skip to main content
skip to newscasts

Saturday, February 24, 2024

Public News Service Logo
facebook instagram linkedin reddit youtube twitter
view newscast page
play newscast audioPlay

A new poll on climate change shows some in North Dakota are yet to be convinced; indicted FBI informant central to GOP Biden probe rearrested; and mortgage scams can leave victims clueless and homeless.

view newscast page
play newscast audioPlay

The White House reacts to the Alabama embryo ruling, Nikki Haley clarifies her stance on IVF, state laws preserve some telemedicine abortion pill access and a Texas judge limits CROWN act protections.

view newscast page
play newscast audioPlay

Pesticides are featured in Idaho's David vs. Goliath conflict, Congress needs to act if affordable internet programs are to continue in rural America and conservatives say candidates should support renewable energy to win over young voters.

Groups urge WA to warn about gas-burning health effects

play audio
Play

Monday, December 4, 2023   

The American Gas Association misled the public on the health effects of burning gas for decades. Now, a coalition wants the Washington State Department of Health to set the record straight.

Nineteen groups signed a letter to the agency calling for it to detail the public health impacts from burning gas in homes and buildings.

Past president of the Washington Physicians for Social Responsibility Mark Vosslier said his organization and others wrote the letter because the Department of Health has an important role in informing the public about health risks.

"Now that we know about the health risks of burning gas for heating and cooking," said Vosslier, "it makes perfect sense the department of Health can take an active role in shifting us away from unhealthy practices toward healthier practices."

The effect of burning gas inside homes, such as from gas stoves, includes a 42% increase in asthma symptoms among kids because of exposure to pollutants such as nitrogen dioxide.

The American Gas Association says gas ranges are a minor source of nitrogen dioxide.

The groups that signed the letter to the Department of Health note burning gas also impacts outdoor air quality.

Ruth Sawyer - climate and clean energy organizer with Sierra Club Washington - said cleaner alternatives are available, and the state has committed to a completely clean energy grid by 2040.

"There's a whole diversity of sources of renewable and clean energy," said Sawyer, "that the state is going to be investing in over the next many years to transition our electricity to be fully clean and renewable."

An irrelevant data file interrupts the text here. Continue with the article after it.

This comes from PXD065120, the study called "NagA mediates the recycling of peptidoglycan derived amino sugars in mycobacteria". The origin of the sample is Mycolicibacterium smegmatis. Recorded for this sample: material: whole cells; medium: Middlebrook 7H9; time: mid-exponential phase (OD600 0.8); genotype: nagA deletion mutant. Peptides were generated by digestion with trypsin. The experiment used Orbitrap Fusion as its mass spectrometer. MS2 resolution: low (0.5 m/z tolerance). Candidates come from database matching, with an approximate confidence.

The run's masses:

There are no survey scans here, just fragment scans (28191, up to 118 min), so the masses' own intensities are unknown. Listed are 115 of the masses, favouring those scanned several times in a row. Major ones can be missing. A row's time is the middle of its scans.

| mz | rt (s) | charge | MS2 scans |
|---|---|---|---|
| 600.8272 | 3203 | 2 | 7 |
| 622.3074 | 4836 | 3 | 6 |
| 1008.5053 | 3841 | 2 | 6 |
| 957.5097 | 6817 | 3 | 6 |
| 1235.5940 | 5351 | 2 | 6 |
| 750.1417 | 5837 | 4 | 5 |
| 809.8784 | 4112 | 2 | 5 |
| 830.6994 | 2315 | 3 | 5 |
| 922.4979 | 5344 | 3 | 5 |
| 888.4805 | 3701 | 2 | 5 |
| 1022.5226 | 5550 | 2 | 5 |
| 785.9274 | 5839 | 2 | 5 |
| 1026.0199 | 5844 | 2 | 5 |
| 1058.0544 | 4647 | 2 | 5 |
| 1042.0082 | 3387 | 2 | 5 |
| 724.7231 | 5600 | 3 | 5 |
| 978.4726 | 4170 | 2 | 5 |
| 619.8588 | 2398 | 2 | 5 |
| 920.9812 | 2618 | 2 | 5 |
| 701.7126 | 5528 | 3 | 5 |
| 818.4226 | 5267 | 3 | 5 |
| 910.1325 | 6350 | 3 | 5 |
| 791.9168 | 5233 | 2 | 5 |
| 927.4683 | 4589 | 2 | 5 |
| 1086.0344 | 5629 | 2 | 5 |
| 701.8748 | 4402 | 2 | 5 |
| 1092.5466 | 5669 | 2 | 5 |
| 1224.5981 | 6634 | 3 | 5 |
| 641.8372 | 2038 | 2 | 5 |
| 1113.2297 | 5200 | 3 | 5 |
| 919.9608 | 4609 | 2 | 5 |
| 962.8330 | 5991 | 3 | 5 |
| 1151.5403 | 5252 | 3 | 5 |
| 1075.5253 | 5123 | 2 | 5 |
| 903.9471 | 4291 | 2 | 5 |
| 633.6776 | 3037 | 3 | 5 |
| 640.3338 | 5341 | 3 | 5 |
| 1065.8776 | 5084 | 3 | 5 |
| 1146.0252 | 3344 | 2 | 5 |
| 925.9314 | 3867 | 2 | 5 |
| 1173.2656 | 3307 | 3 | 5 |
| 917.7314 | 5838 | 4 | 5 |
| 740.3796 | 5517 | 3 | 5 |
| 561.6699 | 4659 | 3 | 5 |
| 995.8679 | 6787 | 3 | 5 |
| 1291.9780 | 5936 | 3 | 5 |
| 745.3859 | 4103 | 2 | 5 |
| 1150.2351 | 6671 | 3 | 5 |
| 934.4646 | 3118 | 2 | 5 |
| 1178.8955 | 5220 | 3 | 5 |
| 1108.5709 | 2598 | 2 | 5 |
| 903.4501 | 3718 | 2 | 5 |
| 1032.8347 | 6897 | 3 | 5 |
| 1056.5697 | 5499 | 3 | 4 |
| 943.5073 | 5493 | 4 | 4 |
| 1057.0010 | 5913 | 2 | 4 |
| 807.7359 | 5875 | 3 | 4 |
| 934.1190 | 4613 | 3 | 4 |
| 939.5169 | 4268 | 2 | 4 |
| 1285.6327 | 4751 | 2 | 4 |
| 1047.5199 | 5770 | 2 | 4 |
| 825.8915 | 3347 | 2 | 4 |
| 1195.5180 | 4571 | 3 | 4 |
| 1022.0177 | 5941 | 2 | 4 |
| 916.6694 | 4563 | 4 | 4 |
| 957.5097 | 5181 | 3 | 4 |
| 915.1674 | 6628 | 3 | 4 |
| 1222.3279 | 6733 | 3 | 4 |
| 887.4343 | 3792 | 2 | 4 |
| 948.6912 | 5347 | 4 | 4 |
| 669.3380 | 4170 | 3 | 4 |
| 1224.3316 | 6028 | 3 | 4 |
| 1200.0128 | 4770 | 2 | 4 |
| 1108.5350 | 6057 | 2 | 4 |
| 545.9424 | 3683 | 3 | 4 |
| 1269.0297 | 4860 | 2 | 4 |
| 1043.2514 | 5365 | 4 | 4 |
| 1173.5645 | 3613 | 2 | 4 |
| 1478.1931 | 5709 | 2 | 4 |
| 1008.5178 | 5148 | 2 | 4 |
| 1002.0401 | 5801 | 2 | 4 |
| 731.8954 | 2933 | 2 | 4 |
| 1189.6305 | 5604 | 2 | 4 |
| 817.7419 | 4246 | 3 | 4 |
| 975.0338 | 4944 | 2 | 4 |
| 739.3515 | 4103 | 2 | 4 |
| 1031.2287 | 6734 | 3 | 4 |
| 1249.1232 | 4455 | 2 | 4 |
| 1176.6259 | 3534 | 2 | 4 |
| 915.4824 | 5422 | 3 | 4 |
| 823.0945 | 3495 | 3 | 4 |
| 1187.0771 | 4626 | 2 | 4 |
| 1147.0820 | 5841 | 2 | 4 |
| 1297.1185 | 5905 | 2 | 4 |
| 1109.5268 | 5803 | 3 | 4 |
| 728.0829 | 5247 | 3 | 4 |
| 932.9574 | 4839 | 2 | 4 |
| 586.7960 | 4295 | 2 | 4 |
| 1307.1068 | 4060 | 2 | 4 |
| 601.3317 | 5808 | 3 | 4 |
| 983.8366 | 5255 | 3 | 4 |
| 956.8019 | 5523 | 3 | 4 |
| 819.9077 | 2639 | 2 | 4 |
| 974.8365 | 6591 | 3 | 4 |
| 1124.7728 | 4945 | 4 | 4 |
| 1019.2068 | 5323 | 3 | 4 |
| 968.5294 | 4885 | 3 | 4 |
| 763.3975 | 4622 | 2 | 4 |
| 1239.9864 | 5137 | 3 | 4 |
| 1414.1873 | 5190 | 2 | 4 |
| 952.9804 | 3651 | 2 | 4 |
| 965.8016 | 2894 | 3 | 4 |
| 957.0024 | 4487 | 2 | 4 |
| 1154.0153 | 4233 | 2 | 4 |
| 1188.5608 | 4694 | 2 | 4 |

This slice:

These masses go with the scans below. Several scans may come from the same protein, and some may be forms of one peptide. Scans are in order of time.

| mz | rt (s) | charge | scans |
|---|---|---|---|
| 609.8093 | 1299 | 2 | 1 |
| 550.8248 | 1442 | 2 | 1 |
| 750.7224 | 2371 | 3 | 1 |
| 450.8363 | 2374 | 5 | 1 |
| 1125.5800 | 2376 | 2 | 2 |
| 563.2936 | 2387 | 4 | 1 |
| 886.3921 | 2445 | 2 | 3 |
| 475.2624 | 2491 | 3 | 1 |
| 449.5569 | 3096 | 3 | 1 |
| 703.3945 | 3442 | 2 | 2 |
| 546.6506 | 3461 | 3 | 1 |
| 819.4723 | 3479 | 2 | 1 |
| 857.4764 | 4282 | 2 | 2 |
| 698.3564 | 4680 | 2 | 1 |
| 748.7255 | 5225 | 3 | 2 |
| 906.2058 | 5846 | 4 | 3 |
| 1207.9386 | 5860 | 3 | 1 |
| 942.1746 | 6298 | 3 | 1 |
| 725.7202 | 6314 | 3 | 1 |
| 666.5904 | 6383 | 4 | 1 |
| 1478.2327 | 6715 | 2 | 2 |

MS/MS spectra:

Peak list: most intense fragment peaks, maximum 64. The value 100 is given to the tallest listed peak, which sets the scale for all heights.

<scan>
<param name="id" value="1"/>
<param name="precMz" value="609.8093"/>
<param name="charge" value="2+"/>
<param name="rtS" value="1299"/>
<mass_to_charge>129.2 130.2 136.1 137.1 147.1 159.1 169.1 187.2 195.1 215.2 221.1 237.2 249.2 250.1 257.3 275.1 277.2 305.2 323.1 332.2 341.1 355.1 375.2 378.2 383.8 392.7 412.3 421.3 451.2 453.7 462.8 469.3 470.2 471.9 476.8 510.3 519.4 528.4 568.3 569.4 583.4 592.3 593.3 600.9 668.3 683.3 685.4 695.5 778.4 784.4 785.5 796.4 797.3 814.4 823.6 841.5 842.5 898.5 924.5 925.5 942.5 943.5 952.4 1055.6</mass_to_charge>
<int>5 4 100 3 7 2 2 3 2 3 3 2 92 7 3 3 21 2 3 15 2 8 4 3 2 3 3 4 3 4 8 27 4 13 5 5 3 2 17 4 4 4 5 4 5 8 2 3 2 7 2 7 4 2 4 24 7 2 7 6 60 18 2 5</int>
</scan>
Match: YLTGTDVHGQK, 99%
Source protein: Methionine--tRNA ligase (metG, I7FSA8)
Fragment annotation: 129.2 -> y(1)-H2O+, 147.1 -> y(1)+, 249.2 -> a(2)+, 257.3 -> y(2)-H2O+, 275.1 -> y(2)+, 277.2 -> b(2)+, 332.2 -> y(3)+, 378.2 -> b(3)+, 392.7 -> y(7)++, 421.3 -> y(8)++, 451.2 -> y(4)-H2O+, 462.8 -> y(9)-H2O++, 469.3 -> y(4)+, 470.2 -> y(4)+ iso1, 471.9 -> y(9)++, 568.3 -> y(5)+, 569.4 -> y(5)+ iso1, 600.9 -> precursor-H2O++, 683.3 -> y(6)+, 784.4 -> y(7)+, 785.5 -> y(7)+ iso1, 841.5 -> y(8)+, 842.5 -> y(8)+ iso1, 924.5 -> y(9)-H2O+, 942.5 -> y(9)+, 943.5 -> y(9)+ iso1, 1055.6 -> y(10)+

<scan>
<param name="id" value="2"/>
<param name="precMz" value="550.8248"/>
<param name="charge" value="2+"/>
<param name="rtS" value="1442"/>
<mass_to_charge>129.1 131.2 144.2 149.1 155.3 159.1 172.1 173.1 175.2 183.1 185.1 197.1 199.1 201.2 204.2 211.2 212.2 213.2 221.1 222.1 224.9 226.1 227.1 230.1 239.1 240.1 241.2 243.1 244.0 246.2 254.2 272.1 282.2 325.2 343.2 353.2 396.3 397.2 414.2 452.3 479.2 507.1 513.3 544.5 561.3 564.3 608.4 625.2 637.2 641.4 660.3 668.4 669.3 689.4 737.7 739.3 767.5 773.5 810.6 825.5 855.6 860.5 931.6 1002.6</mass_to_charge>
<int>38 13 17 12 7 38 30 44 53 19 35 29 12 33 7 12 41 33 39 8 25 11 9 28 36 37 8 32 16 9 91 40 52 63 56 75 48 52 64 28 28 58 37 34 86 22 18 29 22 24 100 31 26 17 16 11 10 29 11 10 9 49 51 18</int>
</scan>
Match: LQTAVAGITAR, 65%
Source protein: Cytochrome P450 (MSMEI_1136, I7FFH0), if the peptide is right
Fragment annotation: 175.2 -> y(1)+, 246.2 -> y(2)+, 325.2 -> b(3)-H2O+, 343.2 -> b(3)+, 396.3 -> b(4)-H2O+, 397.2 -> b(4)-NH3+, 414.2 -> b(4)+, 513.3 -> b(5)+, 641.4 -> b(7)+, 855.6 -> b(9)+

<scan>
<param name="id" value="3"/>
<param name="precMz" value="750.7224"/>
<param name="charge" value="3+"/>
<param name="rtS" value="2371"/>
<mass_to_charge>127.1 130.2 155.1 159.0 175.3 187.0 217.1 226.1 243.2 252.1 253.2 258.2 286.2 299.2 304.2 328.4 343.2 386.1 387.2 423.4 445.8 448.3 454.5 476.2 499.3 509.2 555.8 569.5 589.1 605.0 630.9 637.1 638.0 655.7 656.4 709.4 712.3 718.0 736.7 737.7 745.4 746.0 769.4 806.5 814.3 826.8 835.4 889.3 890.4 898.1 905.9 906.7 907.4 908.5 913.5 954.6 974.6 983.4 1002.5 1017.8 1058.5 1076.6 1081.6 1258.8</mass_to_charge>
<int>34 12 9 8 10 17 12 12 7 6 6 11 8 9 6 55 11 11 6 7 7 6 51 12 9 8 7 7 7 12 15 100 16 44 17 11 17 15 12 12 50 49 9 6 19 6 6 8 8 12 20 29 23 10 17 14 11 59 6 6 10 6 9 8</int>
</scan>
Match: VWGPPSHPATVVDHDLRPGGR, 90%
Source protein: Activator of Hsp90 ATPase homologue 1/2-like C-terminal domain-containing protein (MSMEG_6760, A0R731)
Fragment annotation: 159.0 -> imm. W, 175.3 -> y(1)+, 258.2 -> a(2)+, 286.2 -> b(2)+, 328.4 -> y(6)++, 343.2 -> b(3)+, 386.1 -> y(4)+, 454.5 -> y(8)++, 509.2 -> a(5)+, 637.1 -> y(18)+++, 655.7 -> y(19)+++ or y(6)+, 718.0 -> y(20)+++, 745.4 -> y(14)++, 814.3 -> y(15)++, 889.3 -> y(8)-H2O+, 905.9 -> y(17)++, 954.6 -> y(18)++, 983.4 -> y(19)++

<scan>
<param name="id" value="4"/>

Vossler said we should no longer put people at risk by burning gas.

"Making an effort to reduce both indoor and outdoor pollution will save lives," said Vosslier.



Disclosure: Sierra Club contributes to our fund for reporting on Climate Change/Air Quality, Energy Policy, Environment, Environmental Justice. If you would like to help support news in the public interest, click here.


get more stories like this via email
more stories
The Florida Senate unanimously approved a comprehensive plan championed by Senate President Kathleen Passidomo and other advocates to broaden health care accessibility to accommodate the state's growing population. (TotalShape/Pixabay)

Health and Wellness

play sound

The Florida House is expected to follow the Senate's lead by signing off on an initiative to pour millions into the state's health care industry…


Social Issues

play sound

Pro-Ukraine rallies are planned in Los Angeles, San Diego and San Francisco as well as cities across the United States this weekend, marking the …

Social Issues

play sound

New York activists are voicing serious concerns about the state's new congressional maps. The state's top court ordered new voting-district maps to …


Some 200 miles of the Hudson River are considered a Superfund site due to the high amount of contamination, but only 40 miles of the Upper Hudson are General Electric's responsibility. (Adobe Stock)

Environment

play sound

New York lawmakers are calling on the Environmental Protection Agency to keep dredging the Hudson River. Sen. Kirsten Gillibrand, D-N.Y., sent a …

Social Issues

play sound

A unique collaboration between Ford Motor Co. and 41 community and technical colleges across the country is helping students and the automotive …

New survey data from Maine's Consumers for Affordable Health Care found two of three Mainers said they would have difficulty paying a $500 medical expense.(Adobe Stock)

Social Issues

play sound

A new survey reveals most Mainers support policies requiring medical providers to disclose their facility fees before they receive treatment…

Social Issues

play sound

People who receive emergency food services from New Mexico food banks and other charitable organizations were among those at a strategic summit Friday…

Environment

play sound

North Dakota voters are divided on climate change matters, according to new polling data. To get more community buy-in for climate solutions…

 

Phone: 303.448.9105 Toll Free: 888.891.9416 Fax: 208.247.1830 Your trusted member- and audience-supported news source since 1996 Copyright 2021